Changing of the guard: the new EU Commission and Wales

The European Commission is the independent, executive branch of the EU. It proposes and oversees the EU’s laws, administers its policies and programmes, has oversight of the EU’s budget and represents the EU in international negotiations.

Estimated reading time: 3 Minutes

20 November 2019

Darllenwch yr erthygl yma yn Gymraeg | View this post in Welsh

The European Commission is the independent, executive branch of the EU. It proposes and oversees the EU’s laws, administers its policies and programmes, has oversight of the EU’s budget and represents the EU in international negotiations.

The Commission is made up of a President and 28 Commissioners, each from a different Member State. The Commissioners are nominated by the EU’s Member States and are ratified by the European Parliament. The President and Commission are in office for a five year term.

The term of the current Commission under President Jean-Claude Junker is coming to an end and a new President and Commission are expected to take office at the start of December. The Commission will be responsible for leading on any negotiations with the UK on Brexit, and therefore the makeup of the new Commission and its strategic priorities will be important to the UK and to Wales.

The New President and Commissioners

In July, the EU Council, composed of the Heads of EU Member States, nominated Ursula Von der Leyen, former German Defence Minister, to be the new Commission President. Her nomination was approved by  the European Parliament and, when she takes office, she will be the first woman to lead the European Commission. Member States also nominated individuals from their countries to make up the rest of the Commission. As the incoming President, Von der Leyen is responsible for allocating different subject portfolios to the new Commissioners and putting forward the nominees to the European Parliament for approval. She did this in September.

The European Parliament holds a series of public hearings on Commission nominees. During the hearings, the European Parliament rejected three of the incoming President’s nominees; Romania’s Rovana Plumb, Hungary’s László Trócsányi and France’s Sylvie Goulard. This has delayed the start date of the new Commission from the beginning of November until December, and Member States and the incoming President had to put forward new nominees for the Parliament’s approval.

These have now been approved and  the European Parliament will vote on the makeup of the new Commission as a whole. This vote is currently expected to be held on 27 November. Finally, the EU Council formally appoints the Commission in a vote.

A new UK Commissioner?

As the UK was due to leave the EU on 31 October, the Prime Minister confirmed  in July that the UK would not nominate a new EU Commissioner.

However, as a deal wasn’t agreed between the UK and EU by the October deadline, the UK Government asked for an extension to the exit negotiations until 31 January 2020. The EU agreed to the request but said that this meant the UK would need to nominate a new UK Commissioner.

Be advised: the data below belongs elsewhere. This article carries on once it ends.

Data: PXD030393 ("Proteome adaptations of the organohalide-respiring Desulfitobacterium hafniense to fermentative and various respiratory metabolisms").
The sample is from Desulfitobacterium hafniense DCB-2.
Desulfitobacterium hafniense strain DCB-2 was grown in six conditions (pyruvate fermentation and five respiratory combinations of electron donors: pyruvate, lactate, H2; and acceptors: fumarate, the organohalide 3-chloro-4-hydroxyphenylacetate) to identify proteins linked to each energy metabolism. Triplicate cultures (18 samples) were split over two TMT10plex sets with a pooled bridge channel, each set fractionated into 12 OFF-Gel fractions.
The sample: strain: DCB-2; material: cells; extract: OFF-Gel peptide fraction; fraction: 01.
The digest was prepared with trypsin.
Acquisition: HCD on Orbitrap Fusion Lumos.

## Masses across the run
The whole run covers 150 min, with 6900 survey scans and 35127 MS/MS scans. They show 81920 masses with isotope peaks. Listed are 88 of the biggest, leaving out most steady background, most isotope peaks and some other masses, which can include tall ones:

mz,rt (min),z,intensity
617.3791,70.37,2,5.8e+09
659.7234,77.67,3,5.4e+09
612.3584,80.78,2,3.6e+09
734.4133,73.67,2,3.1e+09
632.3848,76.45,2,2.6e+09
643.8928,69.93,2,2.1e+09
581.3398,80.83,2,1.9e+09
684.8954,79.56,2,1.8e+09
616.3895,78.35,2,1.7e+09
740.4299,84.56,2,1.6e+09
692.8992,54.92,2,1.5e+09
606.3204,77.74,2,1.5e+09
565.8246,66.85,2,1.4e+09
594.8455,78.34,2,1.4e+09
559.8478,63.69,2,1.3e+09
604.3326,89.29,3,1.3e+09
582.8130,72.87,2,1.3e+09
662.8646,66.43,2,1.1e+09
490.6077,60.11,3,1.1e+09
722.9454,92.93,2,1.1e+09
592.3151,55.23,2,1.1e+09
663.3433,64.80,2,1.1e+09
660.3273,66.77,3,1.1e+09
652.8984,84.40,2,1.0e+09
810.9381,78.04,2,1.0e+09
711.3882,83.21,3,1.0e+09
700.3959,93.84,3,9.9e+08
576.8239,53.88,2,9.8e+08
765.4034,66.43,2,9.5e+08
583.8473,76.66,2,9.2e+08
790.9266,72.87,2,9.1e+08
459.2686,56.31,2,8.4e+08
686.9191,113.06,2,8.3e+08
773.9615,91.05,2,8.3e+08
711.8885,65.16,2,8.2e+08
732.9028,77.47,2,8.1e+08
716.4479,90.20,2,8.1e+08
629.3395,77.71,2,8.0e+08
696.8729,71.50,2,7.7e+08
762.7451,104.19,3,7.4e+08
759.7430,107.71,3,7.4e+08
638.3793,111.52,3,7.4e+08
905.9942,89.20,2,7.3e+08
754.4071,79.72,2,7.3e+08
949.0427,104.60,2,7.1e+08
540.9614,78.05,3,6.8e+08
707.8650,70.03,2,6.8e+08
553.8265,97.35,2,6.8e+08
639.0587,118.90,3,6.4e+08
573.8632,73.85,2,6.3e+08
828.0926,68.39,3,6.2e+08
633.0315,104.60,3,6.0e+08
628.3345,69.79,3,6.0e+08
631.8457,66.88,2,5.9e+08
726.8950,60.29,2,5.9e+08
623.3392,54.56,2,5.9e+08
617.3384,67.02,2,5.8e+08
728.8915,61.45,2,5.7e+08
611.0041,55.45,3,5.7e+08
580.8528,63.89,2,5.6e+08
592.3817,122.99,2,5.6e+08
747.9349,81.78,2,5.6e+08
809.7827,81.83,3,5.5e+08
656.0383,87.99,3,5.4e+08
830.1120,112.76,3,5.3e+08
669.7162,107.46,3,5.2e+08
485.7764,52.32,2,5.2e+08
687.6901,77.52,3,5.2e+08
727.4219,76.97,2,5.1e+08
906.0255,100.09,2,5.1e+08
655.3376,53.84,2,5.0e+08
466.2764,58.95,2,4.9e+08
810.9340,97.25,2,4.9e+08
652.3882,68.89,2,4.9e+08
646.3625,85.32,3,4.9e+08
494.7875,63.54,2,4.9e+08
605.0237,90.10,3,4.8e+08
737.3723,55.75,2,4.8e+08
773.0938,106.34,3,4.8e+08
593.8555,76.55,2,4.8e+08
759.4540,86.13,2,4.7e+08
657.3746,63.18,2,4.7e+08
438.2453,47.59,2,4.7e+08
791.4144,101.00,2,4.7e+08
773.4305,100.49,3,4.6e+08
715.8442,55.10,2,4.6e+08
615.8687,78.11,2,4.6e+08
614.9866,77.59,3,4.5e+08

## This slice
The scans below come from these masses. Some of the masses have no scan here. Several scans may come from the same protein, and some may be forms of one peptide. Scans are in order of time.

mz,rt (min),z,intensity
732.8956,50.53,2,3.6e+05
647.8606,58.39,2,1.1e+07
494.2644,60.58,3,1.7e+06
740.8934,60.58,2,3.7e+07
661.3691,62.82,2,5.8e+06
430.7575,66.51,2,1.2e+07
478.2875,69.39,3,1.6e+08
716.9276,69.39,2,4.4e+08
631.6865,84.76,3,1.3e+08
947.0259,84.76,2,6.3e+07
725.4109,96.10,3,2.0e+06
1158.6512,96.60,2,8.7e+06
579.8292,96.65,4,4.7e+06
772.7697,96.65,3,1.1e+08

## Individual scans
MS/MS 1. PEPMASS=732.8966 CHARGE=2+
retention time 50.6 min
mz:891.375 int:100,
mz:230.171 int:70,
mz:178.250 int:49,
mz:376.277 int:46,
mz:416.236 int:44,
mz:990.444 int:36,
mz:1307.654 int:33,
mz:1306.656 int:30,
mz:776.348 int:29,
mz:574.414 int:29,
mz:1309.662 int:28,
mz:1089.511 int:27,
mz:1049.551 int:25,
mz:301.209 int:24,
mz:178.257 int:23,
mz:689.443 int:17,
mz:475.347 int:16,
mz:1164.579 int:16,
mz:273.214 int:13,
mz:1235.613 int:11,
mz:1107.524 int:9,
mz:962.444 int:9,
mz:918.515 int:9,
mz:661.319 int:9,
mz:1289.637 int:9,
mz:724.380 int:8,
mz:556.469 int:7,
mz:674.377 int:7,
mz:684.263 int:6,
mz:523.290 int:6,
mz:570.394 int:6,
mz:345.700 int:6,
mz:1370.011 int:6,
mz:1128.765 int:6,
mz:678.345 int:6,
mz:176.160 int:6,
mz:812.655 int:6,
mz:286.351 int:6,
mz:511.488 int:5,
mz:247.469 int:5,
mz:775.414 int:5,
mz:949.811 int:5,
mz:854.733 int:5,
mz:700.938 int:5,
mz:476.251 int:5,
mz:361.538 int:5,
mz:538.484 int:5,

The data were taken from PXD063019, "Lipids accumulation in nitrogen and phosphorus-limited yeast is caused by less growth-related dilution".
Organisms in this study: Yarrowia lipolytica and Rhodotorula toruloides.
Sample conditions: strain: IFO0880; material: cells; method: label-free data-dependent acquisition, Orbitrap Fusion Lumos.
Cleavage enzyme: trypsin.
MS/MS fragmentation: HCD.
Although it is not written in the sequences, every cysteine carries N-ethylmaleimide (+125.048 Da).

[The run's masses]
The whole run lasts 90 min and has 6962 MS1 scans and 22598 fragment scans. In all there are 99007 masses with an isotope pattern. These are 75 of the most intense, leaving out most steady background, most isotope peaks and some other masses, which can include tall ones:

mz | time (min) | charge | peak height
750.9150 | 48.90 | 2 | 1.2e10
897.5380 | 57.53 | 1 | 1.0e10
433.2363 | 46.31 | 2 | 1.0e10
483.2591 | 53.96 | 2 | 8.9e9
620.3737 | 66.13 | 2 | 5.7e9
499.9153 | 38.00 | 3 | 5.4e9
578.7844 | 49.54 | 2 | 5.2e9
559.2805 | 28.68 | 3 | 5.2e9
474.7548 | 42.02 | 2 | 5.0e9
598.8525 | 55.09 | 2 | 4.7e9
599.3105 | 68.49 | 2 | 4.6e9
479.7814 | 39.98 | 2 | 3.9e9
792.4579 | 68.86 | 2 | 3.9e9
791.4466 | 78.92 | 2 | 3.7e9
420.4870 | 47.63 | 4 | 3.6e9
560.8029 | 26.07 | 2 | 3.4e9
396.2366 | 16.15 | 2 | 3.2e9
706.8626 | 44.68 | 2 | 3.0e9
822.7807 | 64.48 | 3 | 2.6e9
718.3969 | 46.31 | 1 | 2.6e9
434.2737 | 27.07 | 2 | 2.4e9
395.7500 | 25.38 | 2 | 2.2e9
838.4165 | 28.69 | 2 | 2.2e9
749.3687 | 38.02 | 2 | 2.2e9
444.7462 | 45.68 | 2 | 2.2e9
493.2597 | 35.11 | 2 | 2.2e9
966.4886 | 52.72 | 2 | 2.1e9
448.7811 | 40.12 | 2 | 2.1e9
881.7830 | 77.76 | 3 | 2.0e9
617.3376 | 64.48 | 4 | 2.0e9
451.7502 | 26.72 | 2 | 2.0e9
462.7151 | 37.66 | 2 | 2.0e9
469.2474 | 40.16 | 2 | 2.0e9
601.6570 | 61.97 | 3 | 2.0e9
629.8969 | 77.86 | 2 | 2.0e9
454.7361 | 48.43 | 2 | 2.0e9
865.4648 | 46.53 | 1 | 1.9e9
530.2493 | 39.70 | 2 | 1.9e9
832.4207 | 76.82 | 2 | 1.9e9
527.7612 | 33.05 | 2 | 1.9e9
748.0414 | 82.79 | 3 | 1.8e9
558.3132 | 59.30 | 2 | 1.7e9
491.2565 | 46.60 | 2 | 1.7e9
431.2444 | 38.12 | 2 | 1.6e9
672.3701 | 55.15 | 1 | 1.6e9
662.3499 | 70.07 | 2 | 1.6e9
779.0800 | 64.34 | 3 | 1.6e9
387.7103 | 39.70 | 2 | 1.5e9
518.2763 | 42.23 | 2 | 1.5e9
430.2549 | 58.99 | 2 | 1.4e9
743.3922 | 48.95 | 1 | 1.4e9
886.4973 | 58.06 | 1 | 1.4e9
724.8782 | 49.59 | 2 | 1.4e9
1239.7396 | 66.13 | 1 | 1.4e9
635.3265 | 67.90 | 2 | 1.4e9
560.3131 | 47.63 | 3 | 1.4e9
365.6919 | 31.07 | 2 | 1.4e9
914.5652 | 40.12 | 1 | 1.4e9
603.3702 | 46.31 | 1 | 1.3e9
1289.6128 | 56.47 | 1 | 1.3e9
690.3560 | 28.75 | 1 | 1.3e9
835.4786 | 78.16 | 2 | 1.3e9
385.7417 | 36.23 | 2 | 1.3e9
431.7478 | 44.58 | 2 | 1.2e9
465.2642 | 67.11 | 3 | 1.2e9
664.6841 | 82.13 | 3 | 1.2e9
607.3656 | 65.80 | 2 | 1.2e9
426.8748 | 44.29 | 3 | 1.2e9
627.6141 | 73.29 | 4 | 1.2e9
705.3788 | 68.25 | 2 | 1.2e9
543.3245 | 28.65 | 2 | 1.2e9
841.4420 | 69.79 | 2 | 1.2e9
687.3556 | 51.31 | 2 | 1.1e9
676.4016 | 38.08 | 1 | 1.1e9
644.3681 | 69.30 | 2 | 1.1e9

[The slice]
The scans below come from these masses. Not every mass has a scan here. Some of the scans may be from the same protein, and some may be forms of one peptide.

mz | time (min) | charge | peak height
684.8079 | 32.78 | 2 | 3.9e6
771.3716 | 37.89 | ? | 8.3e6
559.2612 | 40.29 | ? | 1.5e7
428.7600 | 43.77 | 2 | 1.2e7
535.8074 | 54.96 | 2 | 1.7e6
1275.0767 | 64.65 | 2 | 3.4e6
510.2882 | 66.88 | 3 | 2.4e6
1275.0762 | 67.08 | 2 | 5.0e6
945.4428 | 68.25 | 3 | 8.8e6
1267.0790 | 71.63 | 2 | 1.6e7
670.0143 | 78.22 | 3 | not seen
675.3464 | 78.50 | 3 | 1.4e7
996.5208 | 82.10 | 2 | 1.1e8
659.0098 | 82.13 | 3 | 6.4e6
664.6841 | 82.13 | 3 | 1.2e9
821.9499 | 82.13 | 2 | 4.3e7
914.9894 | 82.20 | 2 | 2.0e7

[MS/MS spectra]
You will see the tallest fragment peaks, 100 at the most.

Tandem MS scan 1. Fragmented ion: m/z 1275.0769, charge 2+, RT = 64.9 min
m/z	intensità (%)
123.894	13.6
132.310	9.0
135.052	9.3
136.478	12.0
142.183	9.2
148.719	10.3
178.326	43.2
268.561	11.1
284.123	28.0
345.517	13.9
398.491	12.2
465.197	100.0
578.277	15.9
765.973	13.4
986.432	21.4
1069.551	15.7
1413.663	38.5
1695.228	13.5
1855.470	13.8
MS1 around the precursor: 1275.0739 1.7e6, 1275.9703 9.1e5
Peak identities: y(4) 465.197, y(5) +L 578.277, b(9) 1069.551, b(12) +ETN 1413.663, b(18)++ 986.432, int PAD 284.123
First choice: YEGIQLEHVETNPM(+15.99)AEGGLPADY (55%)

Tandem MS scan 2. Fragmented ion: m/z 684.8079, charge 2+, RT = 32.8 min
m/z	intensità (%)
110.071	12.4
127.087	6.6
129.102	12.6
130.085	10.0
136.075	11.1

Ms Von der Leyen wrote to the  Prime Minister on 6 November to request a nominee by 11 November 2019. The UK Government did not put forward any nominees before the UK Parliament was dissolved for the General Election. It has since responded, saying that it will not now nominate a Commissioner until after the 12 December General Election, in line with guidance that says it can’t select candidates for senior international appointments during an election period.

Unhappy with the failure of the UK Government to meet the terms agreed on the extension, the EU launched what are known as  ‘infringement proceedings’ against the UK on 14 November. Infringement proceedings are formal legal procedures that the EU can take against Member States that don’t follow the EU’s laws. Ultimately the proceedings can lead to fines or other sanctions, but are usually resolved before they reach this point. The UK Government has been given until 22 November to respond to the formal notice.

Why does all this matter to Wales?

The EU Commission will continue to lead negotiations on the UK’s relationship with the EU and will liaise with the new UK Government after the election.  Von der Leyen will replace current President, Jean-Claude Juncker, in representing the EU externally and has published political guidelines outlining areas of focus for her Commission, including a European Green Deal and a stronger Europe in the world.

Individual Commissioners will also play a role in their area of responsibility, which intersect with both UK and devolved areas. For example, if the new UK Government pursues a Free Trade Agreement with the EU, the new Commissioner for Trade will have a significant impact on these discussions. Phil Hogan of Ireland has been approved as the candidate Commissioner for Trade.

The First Minister has confirmed that the Welsh Government will continue to maintain its relationship with the EU’s key players ‘whatever the outcome of Brexit may be.’ He told the Assembly that:

Some of these people may be in place while Brexit is still in play. Even if the United Kingdom leaves the European Union, there will be a legacy beyond our membership that will be important to Wales.

Article by Sara Moran, Senedd Research, National Assembly for Wales

Show Buttons
Hide Buttons
%d bloggers like this: